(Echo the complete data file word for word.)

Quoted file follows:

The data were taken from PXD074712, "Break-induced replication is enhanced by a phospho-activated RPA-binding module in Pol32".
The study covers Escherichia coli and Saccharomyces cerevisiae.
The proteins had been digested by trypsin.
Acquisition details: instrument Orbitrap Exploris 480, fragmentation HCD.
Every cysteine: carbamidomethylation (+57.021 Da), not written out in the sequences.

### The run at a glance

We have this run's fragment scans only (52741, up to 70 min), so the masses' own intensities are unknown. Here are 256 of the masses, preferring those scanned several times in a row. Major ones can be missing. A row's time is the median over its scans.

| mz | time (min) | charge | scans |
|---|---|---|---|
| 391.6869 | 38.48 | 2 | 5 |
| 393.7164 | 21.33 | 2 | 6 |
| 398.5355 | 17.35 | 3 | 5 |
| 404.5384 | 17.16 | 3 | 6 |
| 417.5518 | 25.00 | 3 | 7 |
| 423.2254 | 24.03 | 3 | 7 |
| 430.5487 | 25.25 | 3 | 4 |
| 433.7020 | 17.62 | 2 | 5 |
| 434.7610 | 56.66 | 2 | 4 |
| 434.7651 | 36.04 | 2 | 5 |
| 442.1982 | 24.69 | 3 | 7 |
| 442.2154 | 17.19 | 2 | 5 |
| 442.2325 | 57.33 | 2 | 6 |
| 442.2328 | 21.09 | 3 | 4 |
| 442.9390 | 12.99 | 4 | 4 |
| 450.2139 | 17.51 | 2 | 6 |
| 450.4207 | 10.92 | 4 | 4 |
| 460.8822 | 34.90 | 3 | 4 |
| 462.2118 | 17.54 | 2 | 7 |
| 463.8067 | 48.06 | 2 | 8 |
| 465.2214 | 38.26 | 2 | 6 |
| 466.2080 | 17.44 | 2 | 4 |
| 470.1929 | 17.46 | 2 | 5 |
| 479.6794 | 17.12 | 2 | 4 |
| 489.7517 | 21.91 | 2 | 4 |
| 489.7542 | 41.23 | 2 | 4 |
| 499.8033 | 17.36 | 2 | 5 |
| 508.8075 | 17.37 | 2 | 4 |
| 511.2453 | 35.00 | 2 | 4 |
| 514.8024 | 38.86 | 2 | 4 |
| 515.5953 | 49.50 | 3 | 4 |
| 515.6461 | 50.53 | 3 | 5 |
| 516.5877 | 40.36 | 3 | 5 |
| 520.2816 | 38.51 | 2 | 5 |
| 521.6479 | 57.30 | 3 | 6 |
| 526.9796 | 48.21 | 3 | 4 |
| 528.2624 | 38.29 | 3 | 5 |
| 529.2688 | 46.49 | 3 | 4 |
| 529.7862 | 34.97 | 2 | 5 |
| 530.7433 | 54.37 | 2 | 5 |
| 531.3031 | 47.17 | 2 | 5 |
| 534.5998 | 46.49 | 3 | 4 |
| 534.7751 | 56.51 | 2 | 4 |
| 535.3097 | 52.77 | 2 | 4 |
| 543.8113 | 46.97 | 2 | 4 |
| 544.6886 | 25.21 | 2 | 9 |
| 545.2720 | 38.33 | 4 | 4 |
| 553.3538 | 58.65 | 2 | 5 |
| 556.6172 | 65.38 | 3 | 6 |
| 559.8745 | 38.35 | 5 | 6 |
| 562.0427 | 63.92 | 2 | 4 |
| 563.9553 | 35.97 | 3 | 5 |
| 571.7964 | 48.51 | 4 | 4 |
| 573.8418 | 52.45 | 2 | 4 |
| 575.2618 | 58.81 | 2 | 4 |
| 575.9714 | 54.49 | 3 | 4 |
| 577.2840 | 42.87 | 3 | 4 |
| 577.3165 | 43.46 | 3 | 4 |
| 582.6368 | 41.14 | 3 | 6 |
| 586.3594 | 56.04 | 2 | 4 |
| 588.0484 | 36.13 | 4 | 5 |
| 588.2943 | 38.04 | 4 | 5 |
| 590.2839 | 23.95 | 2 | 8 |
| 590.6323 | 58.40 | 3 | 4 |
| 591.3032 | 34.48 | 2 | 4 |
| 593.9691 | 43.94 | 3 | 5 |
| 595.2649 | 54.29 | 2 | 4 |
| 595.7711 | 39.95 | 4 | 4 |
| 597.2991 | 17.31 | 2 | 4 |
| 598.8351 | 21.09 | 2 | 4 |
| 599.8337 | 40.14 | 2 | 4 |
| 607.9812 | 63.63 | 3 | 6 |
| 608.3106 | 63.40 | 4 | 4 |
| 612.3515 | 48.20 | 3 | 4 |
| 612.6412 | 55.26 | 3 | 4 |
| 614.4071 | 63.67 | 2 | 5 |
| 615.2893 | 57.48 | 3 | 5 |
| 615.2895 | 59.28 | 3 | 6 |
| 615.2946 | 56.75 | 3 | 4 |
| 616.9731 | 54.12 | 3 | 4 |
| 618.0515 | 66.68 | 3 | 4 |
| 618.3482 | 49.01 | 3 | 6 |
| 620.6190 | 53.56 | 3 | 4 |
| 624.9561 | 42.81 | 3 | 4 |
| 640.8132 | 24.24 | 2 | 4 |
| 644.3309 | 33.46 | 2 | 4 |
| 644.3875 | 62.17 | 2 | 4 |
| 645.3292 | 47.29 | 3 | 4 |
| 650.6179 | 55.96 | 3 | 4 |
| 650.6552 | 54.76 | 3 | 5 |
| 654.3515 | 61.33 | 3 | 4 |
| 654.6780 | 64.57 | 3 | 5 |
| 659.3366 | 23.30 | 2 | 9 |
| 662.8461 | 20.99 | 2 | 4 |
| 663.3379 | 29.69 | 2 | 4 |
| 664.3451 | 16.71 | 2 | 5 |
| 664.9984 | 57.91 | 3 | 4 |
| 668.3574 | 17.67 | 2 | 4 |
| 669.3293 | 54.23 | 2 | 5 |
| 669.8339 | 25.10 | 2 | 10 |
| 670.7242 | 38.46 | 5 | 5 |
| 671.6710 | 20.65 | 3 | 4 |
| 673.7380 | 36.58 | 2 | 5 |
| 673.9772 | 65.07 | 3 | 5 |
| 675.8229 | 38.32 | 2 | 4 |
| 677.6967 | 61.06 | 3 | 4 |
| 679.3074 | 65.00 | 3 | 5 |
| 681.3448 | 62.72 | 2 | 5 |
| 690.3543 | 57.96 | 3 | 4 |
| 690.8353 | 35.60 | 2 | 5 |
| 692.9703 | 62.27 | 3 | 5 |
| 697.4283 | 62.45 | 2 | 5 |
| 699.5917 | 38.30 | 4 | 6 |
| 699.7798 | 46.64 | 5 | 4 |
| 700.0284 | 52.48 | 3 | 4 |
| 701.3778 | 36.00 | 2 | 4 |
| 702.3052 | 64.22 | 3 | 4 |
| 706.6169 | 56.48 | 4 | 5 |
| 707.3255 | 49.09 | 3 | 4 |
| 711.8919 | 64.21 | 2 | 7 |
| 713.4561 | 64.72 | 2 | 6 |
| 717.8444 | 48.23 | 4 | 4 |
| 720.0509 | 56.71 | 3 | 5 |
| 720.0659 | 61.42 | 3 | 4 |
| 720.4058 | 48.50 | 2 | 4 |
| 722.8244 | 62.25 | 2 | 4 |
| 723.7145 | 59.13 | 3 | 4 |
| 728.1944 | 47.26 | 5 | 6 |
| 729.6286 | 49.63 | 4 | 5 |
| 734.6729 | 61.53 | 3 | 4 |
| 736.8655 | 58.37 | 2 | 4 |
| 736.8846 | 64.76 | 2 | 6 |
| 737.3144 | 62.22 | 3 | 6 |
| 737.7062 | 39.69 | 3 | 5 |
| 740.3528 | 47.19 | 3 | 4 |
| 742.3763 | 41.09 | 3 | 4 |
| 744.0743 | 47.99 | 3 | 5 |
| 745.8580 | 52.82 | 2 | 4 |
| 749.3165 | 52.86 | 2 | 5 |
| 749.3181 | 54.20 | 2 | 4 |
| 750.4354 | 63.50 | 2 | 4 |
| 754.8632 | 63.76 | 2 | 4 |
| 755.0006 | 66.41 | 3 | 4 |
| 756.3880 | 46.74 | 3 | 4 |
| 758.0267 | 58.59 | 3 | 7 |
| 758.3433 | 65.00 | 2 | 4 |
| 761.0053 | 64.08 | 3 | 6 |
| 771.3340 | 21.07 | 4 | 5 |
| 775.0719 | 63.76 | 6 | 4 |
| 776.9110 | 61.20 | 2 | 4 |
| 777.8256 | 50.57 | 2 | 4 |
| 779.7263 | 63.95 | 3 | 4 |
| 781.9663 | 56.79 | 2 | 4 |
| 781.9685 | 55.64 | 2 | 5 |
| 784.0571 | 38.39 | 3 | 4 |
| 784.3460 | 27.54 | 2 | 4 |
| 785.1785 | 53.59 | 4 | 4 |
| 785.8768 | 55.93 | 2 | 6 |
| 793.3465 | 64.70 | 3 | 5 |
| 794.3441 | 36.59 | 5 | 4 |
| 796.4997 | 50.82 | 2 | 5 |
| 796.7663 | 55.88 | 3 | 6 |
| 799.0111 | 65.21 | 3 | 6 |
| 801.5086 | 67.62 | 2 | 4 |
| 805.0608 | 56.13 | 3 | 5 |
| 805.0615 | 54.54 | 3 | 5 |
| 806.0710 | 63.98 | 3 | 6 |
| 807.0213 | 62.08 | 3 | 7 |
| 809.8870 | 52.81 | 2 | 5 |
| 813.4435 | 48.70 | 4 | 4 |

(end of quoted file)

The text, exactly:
The data were taken from PXD074712, "Break-induced replication is enhanced by a phospho-activated RPA-binding module in Pol32".
The study covers Escherichia coli and Saccharomyces cerevisiae.
The proteins had been digested by trypsin.
Acquisition details: instrument Orbitrap Exploris 480, fragmentation HCD.
Every cysteine: carbamidomethylation (+57.021 Da), not written out in the sequences.

### The run at a glance

We have this run's fragment scans only (52741, up to 70 min), so the masses' own intensities are unknown. Here are 256 of the masses, preferring those scanned several times in a row. Major ones can be missing. A row's time is the median over its scans.

| mz | time (min) | charge | scans |
|---|---|---|---|
| 391.6869 | 38.48 | 2 | 5 |
| 393.7164 | 21.33 | 2 | 6 |
| 398.5355 | 17.35 | 3 | 5 |
| 404.5384 | 17.16 | 3 | 6 |
| 417.5518 | 25.00 | 3 | 7 |
| 423.2254 | 24.03 | 3 | 7 |
| 430.5487 | 25.25 | 3 | 4 |
| 433.7020 | 17.62 | 2 | 5 |
| 434.7610 | 56.66 | 2 | 4 |
| 434.7651 | 36.04 | 2 | 5 |
| 442.1982 | 24.69 | 3 | 7 |
| 442.2154 | 17.19 | 2 | 5 |
| 442.2325 | 57.33 | 2 | 6 |
| 442.2328 | 21.09 | 3 | 4 |
| 442.9390 | 12.99 | 4 | 4 |
| 450.2139 | 17.51 | 2 | 6 |
| 450.4207 | 10.92 | 4 | 4 |
| 460.8822 | 34.90 | 3 | 4 |
| 462.2118 | 17.54 | 2 | 7 |
| 463.8067 | 48.06 | 2 | 8 |
| 465.2214 | 38.26 | 2 | 6 |
| 466.2080 | 17.44 | 2 | 4 |
| 470.1929 | 17.46 | 2 | 5 |
| 479.6794 | 17.12 | 2 | 4 |
| 489.7517 | 21.91 | 2 | 4 |
| 489.7542 | 41.23 | 2 | 4 |
| 499.8033 | 17.36 | 2 | 5 |
| 508.8075 | 17.37 | 2 | 4 |
| 511.2453 | 35.00 | 2 | 4 |
| 514.8024 | 38.86 | 2 | 4 |
| 515.5953 | 49.50 | 3 | 4 |
| 515.6461 | 50.53 | 3 | 5 |
| 516.5877 | 40.36 | 3 | 5 |
| 520.2816 | 38.51 | 2 | 5 |
| 521.6479 | 57.30 | 3 | 6 |
| 526.9796 | 48.21 | 3 | 4 |
| 528.2624 | 38.29 | 3 | 5 |
| 529.2688 | 46.49 | 3 | 4 |
| 529.7862 | 34.97 | 2 | 5 |
| 530.7433 | 54.37 | 2 | 5 |
| 531.3031 | 47.17 | 2 | 5 |
| 534.5998 | 46.49 | 3 | 4 |
| 534.7751 | 56.51 | 2 | 4 |
| 535.3097 | 52.77 | 2 | 4 |
| 543.8113 | 46.97 | 2 | 4 |
| 544.6886 | 25.21 | 2 | 9 |
| 545.2720 | 38.33 | 4 | 4 |
| 553.3538 | 58.65 | 2 | 5 |
| 556.6172 | 65.38 | 3 | 6 |
| 559.8745 | 38.35 | 5 | 6 |
| 562.0427 | 63.92 | 2 | 4 |
| 563.9553 | 35.97 | 3 | 5 |
| 571.7964 | 48.51 | 4 | 4 |
| 573.8418 | 52.45 | 2 | 4 |
| 575.2618 | 58.81 | 2 | 4 |
| 575.9714 | 54.49 | 3 | 4 |
| 577.2840 | 42.87 | 3 | 4 |
| 577.3165 | 43.46 | 3 | 4 |
| 582.6368 | 41.14 | 3 | 6 |
| 586.3594 | 56.04 | 2 | 4 |
| 588.0484 | 36.13 | 4 | 5 |
| 588.2943 | 38.04 | 4 | 5 |
| 590.2839 | 23.95 | 2 | 8 |
| 590.6323 | 58.40 | 3 | 4 |
| 591.3032 | 34.48 | 2 | 4 |
| 593.9691 | 43.94 | 3 | 5 |
| 595.2649 | 54.29 | 2 | 4 |
| 595.7711 | 39.95 | 4 | 4 |
| 597.2991 | 17.31 | 2 | 4 |
| 598.8351 | 21.09 | 2 | 4 |
| 599.8337 | 40.14 | 2 | 4 |
| 607.9812 | 63.63 | 3 | 6 |
| 608.3106 | 63.40 | 4 | 4 |
| 612.3515 | 48.20 | 3 | 4 |
| 612.6412 | 55.26 | 3 | 4 |
| 614.4071 | 63.67 | 2 | 5 |
| 615.2893 | 57.48 | 3 | 5 |
| 615.2895 | 59.28 | 3 | 6 |
| 615.2946 | 56.75 | 3 | 4 |
| 616.9731 | 54.12 | 3 | 4 |
| 618.0515 | 66.68 | 3 | 4 |
| 618.3482 | 49.01 | 3 | 6 |
| 620.6190 | 53.56 | 3 | 4 |
| 624.9561 | 42.81 | 3 | 4 |
| 640.8132 | 24.24 | 2 | 4 |
| 644.3309 | 33.46 | 2 | 4 |
| 644.3875 | 62.17 | 2 | 4 |
| 645.3292 | 47.29 | 3 | 4 |
| 650.6179 | 55.96 | 3 | 4 |
| 650.6552 | 54.76 | 3 | 5 |
| 654.3515 | 61.33 | 3 | 4 |
| 654.6780 | 64.57 | 3 | 5 |
| 659.3366 | 23.30 | 2 | 9 |
| 662.8461 | 20.99 | 2 | 4 |
| 663.3379 | 29.69 | 2 | 4 |
| 664.3451 | 16.71 | 2 | 5 |
| 664.9984 | 57.91 | 3 | 4 |
| 668.3574 | 17.67 | 2 | 4 |
| 669.3293 | 54.23 | 2 | 5 |
| 669.8339 | 25.10 | 2 | 10 |
| 670.7242 | 38.46 | 5 | 5 |
| 671.6710 | 20.65 | 3 | 4 |
| 673.7380 | 36.58 | 2 | 5 |
| 673.9772 | 65.07 | 3 | 5 |
| 675.8229 | 38.32 | 2 | 4 |
| 677.6967 | 61.06 | 3 | 4 |
| 679.3074 | 65.00 | 3 | 5 |
| 681.3448 | 62.72 | 2 | 5 |
| 690.3543 | 57.96 | 3 | 4 |
| 690.8353 | 35.60 | 2 | 5 |
| 692.9703 | 62.27 | 3 | 5 |
| 697.4283 | 62.45 | 2 | 5 |
| 699.5917 | 38.30 | 4 | 6 |
| 699.7798 | 46.64 | 5 | 4 |
| 700.0284 | 52.48 | 3 | 4 |
| 701.3778 | 36.00 | 2 | 4 |
| 702.3052 | 64.22 | 3 | 4 |
| 706.6169 | 56.48 | 4 | 5 |
| 707.3255 | 49.09 | 3 | 4 |
| 711.8919 | 64.21 | 2 | 7 |
| 713.4561 | 64.72 | 2 | 6 |
| 717.8444 | 48.23 | 4 | 4 |
| 720.0509 | 56.71 | 3 | 5 |
| 720.0659 | 61.42 | 3 | 4 |
| 720.4058 | 48.50 | 2 | 4 |
| 722.8244 | 62.25 | 2 | 4 |
| 723.7145 | 59.13 | 3 | 4 |
| 728.1944 | 47.26 | 5 | 6 |
| 729.6286 | 49.63 | 4 | 5 |
| 734.6729 | 61.53 | 3 | 4 |
| 736.8655 | 58.37 | 2 | 4 |
| 736.8846 | 64.76 | 2 | 6 |
| 737.3144 | 62.22 | 3 | 6 |
| 737.7062 | 39.69 | 3 | 5 |
| 740.3528 | 47.19 | 3 | 4 |
| 742.3763 | 41.09 | 3 | 4 |
| 744.0743 | 47.99 | 3 | 5 |
| 745.8580 | 52.82 | 2 | 4 |
| 749.3165 | 52.86 | 2 | 5 |
| 749.3181 | 54.20 | 2 | 4 |
| 750.4354 | 63.50 | 2 | 4 |
| 754.8632 | 63.76 | 2 | 4 |
| 755.0006 | 66.41 | 3 | 4 |
| 756.3880 | 46.74 | 3 | 4 |
| 758.0267 | 58.59 | 3 | 7 |
| 758.3433 | 65.00 | 2 | 4 |
| 761.0053 | 64.08 | 3 | 6 |
| 771.3340 | 21.07 | 4 | 5 |
| 775.0719 | 63.76 | 6 | 4 |
| 776.9110 | 61.20 | 2 | 4 |
| 777.8256 | 50.57 | 2 | 4 |
| 779.7263 | 63.95 | 3 | 4 |
| 781.9663 | 56.79 | 2 | 4 |
| 781.9685 | 55.64 | 2 | 5 |
| 784.0571 | 38.39 | 3 | 4 |
| 784.3460 | 27.54 | 2 | 4 |
| 785.1785 | 53.59 | 4 | 4 |
| 785.8768 | 55.93 | 2 | 6 |
| 793.3465 | 64.70 | 3 | 5 |
| 794.3441 | 36.59 | 5 | 4 |
| 796.4997 | 50.82 | 2 | 5 |
| 796.7663 | 55.88 | 3 | 6 |
| 799.0111 | 65.21 | 3 | 6 |
| 801.5086 | 67.62 | 2 | 4 |
| 805.0608 | 56.13 | 3 | 5 |
| 805.0615 | 54.54 | 3 | 5 |
| 806.0710 | 63.98 | 3 | 6 |
| 807.0213 | 62.08 | 3 | 7 |
| 809.8870 | 52.81 | 2 | 5 |
| 813.4435 | 48.70 | 4 | 4 |